Likes & Dislikes


Liechsteinstein - castle

If you drive fast, you might not even notice that you’d passed through a whole other countries on your way between Austria and Switzerland: the Principality of Liechtenstein. In several regards, the world’s sixth-smallest independent state is a strange place: the ruling family is Austrian, the currency is Swiss, and the national anthem is God Save the Queen but with German words.

Liechtenstein is very small and very rich. In all probability, the locals don’t have to worry much about money, but they were forced to abandon the small-town, alpine feel of their capital: Low taxes encouraged many foreign companies to set up offices here, crowding the streets of Vaduz with ugly concrete cubes. The castle is not open for tourists, so the above-mentioned main street full of anonymous office buildings is the main sight. Only the little pedestrian street known as the Städtle allows for a bit of tourist sightseeing. (2016)


“It’s true that Lichtenstein really is a tiny mini-state, and also true that Vaduz does not really have any important historic architecture – except perhaps the prince’s palace on the hillside. However, it is not at all true that either Vaduz or its surroundings are boring! Far from it! The natural beauty of the landscape, and the fact that Vaduz is literally encircled by the Alps, make it a very special place. What’s more, the tiny dimensions of the state give is a very friendly, warm, almost familial atmosphere.

Walking down the city’s main street you can see the Rathaus, the postal museum (which, incidentally, has free entry), the parliament, government offices, and the church of St. Florian, but I think it is also worth taking a tour aboard the small train that travels around Vaduz, as it takes you to places you’re unlikely to get to on foot. We certainly didn’t regret it, since it let us visit some beautiful places which are frequented by very few tourists. The half-hour trip cost €33 for two adults and a 13-year-old child. The Kinderfest was taking place in the city, so our 3-year-old enjoyed himself. He would have liked it anyway, since despite the city’s small size, its squares are wide, and there are lots of fountains, so kids can run and paddle. You just have to watch out for the aforementioned sightseeing train, as it does drive on pedestrian streets.

The locals are laid-back and friendly, and though their houses are not as beautiful and flower-decked as those of the Germans or Austrians, and are in fact much more modern, still it is pleasant to see the Alps all around, and the elegant princely palace above the city. We bought a postcard as a souvenir, in addition to the approximately 300 pictures I took of Lichtenstein myself 😊 We enjoyed this mini state!’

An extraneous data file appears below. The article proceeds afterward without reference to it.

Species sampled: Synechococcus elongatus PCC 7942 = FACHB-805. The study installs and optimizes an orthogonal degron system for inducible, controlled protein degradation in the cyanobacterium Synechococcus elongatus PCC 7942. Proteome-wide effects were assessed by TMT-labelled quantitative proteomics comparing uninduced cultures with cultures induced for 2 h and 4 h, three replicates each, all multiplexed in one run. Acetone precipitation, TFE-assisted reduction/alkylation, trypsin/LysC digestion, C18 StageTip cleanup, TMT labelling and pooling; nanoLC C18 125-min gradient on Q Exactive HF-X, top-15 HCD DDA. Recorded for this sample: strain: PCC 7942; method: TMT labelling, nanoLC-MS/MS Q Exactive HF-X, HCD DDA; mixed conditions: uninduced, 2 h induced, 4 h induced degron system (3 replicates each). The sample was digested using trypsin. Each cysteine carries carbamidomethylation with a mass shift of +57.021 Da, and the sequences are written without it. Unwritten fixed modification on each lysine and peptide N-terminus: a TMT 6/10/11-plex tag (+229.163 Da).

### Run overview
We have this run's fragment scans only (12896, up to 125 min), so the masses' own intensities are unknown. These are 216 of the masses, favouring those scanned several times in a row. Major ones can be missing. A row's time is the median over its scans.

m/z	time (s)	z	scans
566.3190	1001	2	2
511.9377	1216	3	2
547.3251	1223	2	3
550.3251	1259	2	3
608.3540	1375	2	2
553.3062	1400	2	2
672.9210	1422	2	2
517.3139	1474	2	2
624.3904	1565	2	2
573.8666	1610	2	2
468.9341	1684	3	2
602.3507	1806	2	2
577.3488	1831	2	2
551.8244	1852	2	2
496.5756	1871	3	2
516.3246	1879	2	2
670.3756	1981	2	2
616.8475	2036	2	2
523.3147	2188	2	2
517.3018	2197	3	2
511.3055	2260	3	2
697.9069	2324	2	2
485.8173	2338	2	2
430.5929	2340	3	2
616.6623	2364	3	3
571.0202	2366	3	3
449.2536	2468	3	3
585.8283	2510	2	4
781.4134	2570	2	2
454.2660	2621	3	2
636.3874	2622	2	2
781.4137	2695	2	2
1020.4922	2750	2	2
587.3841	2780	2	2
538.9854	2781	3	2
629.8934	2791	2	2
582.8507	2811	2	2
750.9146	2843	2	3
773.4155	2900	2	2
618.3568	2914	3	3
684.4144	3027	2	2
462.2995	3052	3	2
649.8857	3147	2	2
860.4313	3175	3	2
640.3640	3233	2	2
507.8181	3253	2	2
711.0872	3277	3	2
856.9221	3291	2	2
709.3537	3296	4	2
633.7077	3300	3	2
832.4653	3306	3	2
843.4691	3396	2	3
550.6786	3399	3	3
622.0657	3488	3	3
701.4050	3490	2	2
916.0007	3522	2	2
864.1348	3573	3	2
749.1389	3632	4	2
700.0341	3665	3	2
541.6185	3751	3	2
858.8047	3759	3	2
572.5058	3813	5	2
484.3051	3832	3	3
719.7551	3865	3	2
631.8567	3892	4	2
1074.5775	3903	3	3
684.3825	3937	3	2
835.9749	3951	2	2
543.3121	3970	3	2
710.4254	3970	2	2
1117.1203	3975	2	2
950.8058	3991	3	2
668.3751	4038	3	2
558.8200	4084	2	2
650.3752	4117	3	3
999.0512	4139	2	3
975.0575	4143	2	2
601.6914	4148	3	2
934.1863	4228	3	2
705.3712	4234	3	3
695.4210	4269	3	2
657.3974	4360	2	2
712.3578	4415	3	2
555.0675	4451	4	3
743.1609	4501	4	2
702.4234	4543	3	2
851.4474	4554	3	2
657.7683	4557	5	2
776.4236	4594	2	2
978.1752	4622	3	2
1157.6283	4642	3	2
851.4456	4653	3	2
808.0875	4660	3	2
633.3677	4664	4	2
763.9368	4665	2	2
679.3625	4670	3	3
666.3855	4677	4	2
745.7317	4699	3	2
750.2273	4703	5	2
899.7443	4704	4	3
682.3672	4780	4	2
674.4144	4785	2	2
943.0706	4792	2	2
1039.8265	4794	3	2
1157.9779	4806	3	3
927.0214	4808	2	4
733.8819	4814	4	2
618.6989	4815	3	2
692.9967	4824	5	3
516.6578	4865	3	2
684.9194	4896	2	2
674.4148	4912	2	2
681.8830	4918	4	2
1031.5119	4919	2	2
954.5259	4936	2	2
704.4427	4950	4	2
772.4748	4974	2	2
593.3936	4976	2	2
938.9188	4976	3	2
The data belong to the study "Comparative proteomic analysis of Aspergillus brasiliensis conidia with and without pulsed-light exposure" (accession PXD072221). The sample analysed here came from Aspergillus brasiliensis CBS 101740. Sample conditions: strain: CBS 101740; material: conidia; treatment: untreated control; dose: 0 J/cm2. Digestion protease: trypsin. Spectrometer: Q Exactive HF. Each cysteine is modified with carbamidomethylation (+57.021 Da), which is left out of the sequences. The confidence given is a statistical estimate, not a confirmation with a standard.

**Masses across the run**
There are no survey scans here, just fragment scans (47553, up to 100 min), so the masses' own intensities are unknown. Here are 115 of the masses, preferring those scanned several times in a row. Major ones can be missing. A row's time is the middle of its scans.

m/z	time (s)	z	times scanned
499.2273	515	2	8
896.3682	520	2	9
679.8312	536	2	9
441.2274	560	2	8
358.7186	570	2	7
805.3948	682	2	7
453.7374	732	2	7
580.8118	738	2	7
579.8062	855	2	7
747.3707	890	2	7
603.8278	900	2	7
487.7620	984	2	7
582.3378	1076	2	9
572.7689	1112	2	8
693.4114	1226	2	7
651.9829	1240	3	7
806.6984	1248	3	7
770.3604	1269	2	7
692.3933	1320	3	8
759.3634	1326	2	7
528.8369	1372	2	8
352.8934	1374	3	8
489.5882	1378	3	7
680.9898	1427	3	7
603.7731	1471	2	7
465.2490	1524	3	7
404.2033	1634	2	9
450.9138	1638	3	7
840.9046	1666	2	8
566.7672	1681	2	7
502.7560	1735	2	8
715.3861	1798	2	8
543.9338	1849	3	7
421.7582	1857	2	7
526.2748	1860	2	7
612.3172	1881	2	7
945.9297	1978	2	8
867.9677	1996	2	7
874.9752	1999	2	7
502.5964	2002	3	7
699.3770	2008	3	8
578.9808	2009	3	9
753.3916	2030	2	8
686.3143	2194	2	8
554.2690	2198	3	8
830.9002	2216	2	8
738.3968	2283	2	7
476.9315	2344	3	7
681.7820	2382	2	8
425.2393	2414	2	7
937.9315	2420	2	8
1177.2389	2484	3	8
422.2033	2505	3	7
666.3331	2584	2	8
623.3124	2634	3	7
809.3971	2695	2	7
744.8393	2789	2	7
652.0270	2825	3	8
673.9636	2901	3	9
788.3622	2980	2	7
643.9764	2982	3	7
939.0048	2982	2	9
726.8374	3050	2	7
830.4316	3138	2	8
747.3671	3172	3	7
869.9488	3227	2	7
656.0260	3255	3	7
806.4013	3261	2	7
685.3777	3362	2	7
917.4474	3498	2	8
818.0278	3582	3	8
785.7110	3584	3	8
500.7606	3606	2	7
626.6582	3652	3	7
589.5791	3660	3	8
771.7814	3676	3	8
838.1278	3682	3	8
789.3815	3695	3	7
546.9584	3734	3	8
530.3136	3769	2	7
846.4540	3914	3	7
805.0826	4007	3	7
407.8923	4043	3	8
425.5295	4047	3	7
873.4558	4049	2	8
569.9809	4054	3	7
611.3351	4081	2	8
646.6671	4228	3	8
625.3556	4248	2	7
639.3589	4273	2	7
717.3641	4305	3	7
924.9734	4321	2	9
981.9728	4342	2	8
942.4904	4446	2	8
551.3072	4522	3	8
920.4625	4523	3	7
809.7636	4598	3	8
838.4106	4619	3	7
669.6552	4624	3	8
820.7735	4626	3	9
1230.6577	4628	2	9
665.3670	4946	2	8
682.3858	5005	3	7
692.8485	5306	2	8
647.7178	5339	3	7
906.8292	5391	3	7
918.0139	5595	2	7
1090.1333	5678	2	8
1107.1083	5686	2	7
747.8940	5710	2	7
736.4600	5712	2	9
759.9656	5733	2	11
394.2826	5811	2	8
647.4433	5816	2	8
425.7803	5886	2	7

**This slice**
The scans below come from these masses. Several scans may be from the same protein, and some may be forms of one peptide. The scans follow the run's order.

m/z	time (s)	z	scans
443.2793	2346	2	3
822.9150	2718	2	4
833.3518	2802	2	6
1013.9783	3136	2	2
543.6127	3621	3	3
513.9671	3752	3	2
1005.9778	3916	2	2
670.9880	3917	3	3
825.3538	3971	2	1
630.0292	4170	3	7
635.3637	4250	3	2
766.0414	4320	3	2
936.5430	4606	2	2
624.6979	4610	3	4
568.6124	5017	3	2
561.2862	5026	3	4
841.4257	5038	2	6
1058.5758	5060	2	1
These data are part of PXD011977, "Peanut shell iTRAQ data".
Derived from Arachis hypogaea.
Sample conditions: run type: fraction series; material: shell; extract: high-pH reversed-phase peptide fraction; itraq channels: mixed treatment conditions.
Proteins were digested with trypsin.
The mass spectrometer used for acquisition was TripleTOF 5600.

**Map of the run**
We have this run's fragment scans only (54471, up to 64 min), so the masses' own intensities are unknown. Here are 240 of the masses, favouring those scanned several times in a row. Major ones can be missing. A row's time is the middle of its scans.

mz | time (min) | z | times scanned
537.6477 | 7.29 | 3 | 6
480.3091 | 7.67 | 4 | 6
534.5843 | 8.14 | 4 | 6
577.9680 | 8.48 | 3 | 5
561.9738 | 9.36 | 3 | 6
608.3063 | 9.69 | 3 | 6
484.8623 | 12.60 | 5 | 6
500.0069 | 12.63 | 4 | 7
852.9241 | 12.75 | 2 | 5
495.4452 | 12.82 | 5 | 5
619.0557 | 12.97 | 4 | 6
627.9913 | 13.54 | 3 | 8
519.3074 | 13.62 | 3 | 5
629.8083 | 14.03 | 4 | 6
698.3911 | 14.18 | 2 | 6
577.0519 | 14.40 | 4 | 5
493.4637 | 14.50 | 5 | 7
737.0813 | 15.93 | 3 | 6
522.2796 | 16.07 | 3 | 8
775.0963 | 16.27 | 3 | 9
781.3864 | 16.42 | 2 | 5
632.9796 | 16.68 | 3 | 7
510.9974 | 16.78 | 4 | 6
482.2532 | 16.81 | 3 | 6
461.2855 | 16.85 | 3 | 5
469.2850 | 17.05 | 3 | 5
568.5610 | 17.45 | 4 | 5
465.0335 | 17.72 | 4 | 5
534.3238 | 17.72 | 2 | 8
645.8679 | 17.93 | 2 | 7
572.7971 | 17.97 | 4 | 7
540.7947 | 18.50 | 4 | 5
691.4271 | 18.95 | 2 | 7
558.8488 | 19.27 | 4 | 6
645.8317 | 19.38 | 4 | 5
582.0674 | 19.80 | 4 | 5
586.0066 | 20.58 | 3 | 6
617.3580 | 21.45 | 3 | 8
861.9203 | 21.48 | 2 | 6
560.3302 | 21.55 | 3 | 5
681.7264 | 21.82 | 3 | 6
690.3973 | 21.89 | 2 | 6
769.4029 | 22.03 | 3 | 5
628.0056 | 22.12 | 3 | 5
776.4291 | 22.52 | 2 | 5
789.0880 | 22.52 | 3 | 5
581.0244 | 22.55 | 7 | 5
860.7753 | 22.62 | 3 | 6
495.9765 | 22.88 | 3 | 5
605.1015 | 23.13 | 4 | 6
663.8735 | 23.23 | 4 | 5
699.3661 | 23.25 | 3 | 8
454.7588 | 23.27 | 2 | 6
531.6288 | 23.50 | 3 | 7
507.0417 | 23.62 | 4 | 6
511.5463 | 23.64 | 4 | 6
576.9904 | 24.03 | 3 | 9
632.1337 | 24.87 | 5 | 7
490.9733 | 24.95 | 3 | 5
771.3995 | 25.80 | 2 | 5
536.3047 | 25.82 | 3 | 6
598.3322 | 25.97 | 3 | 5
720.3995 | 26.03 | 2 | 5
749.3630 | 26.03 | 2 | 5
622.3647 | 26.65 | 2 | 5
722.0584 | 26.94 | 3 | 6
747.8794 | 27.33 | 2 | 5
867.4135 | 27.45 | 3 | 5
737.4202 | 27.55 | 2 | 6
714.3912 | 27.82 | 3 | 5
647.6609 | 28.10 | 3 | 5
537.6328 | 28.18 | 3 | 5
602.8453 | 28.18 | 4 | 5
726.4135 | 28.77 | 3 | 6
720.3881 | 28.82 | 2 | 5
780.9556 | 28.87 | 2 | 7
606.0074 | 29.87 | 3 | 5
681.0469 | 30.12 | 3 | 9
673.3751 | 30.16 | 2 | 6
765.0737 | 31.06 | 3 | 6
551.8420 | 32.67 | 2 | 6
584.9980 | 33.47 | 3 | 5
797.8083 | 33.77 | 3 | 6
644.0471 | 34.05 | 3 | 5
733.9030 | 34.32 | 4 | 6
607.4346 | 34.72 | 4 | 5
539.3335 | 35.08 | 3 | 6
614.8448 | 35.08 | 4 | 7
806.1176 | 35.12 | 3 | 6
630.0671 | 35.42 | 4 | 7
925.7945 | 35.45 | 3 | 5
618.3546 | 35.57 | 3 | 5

Liechtenstein - roadblock

Liechtenstein - Free-Velo-Points



Liechtenstein - meal with forest mushrooms

Public safety


Liechtenstein - Landespolizei


Liechtenstein - national flag

Liechtenstein - The Prince and the the Princess

Destination in brief

Liechtenstein is a ministate in Central Europe, enclosed by Switzerland and Austria (Voralberg). 

The name stems from the German words "licht," meaning "light" and "stein" meaning "stone.". Locals call their country like that: Liachtaschta

Size: 160 km² (61.mi²) - the world's 6th smallest country - 24.8 km (15,4 mi) at longest distance, 12.4 km (7,7, mi) at widest distance

Population (in 2020): 38,120

Capital city: Vaduz

Languages: German is the sole official language -  in day-to-day communications Middle Alemannic and High Alemannic dialects are used- These dialects are more similar to the Swiss-German than to the standard German.

Liechtenstein is a principality. The reigning Prince retained substantial political authority. Citizens are represented by an elected parliament, called Landtag.

Religions: 80% Roman Catholic

Currency:  Swiss franc (CHF)

Average net montly salary (in 2020): 5800 USD (!) (same as in Switzerland)

Most common surname: Büchel  



Liechtenstein - hiker paradise

Liechsteinstein - landscape - l.l. photo


Liechtenstein has two major factories: the first produce Swarowski crystals and the second the Hilti drills. Hilti established its Art foundation



Vaduz from above - l.l. photo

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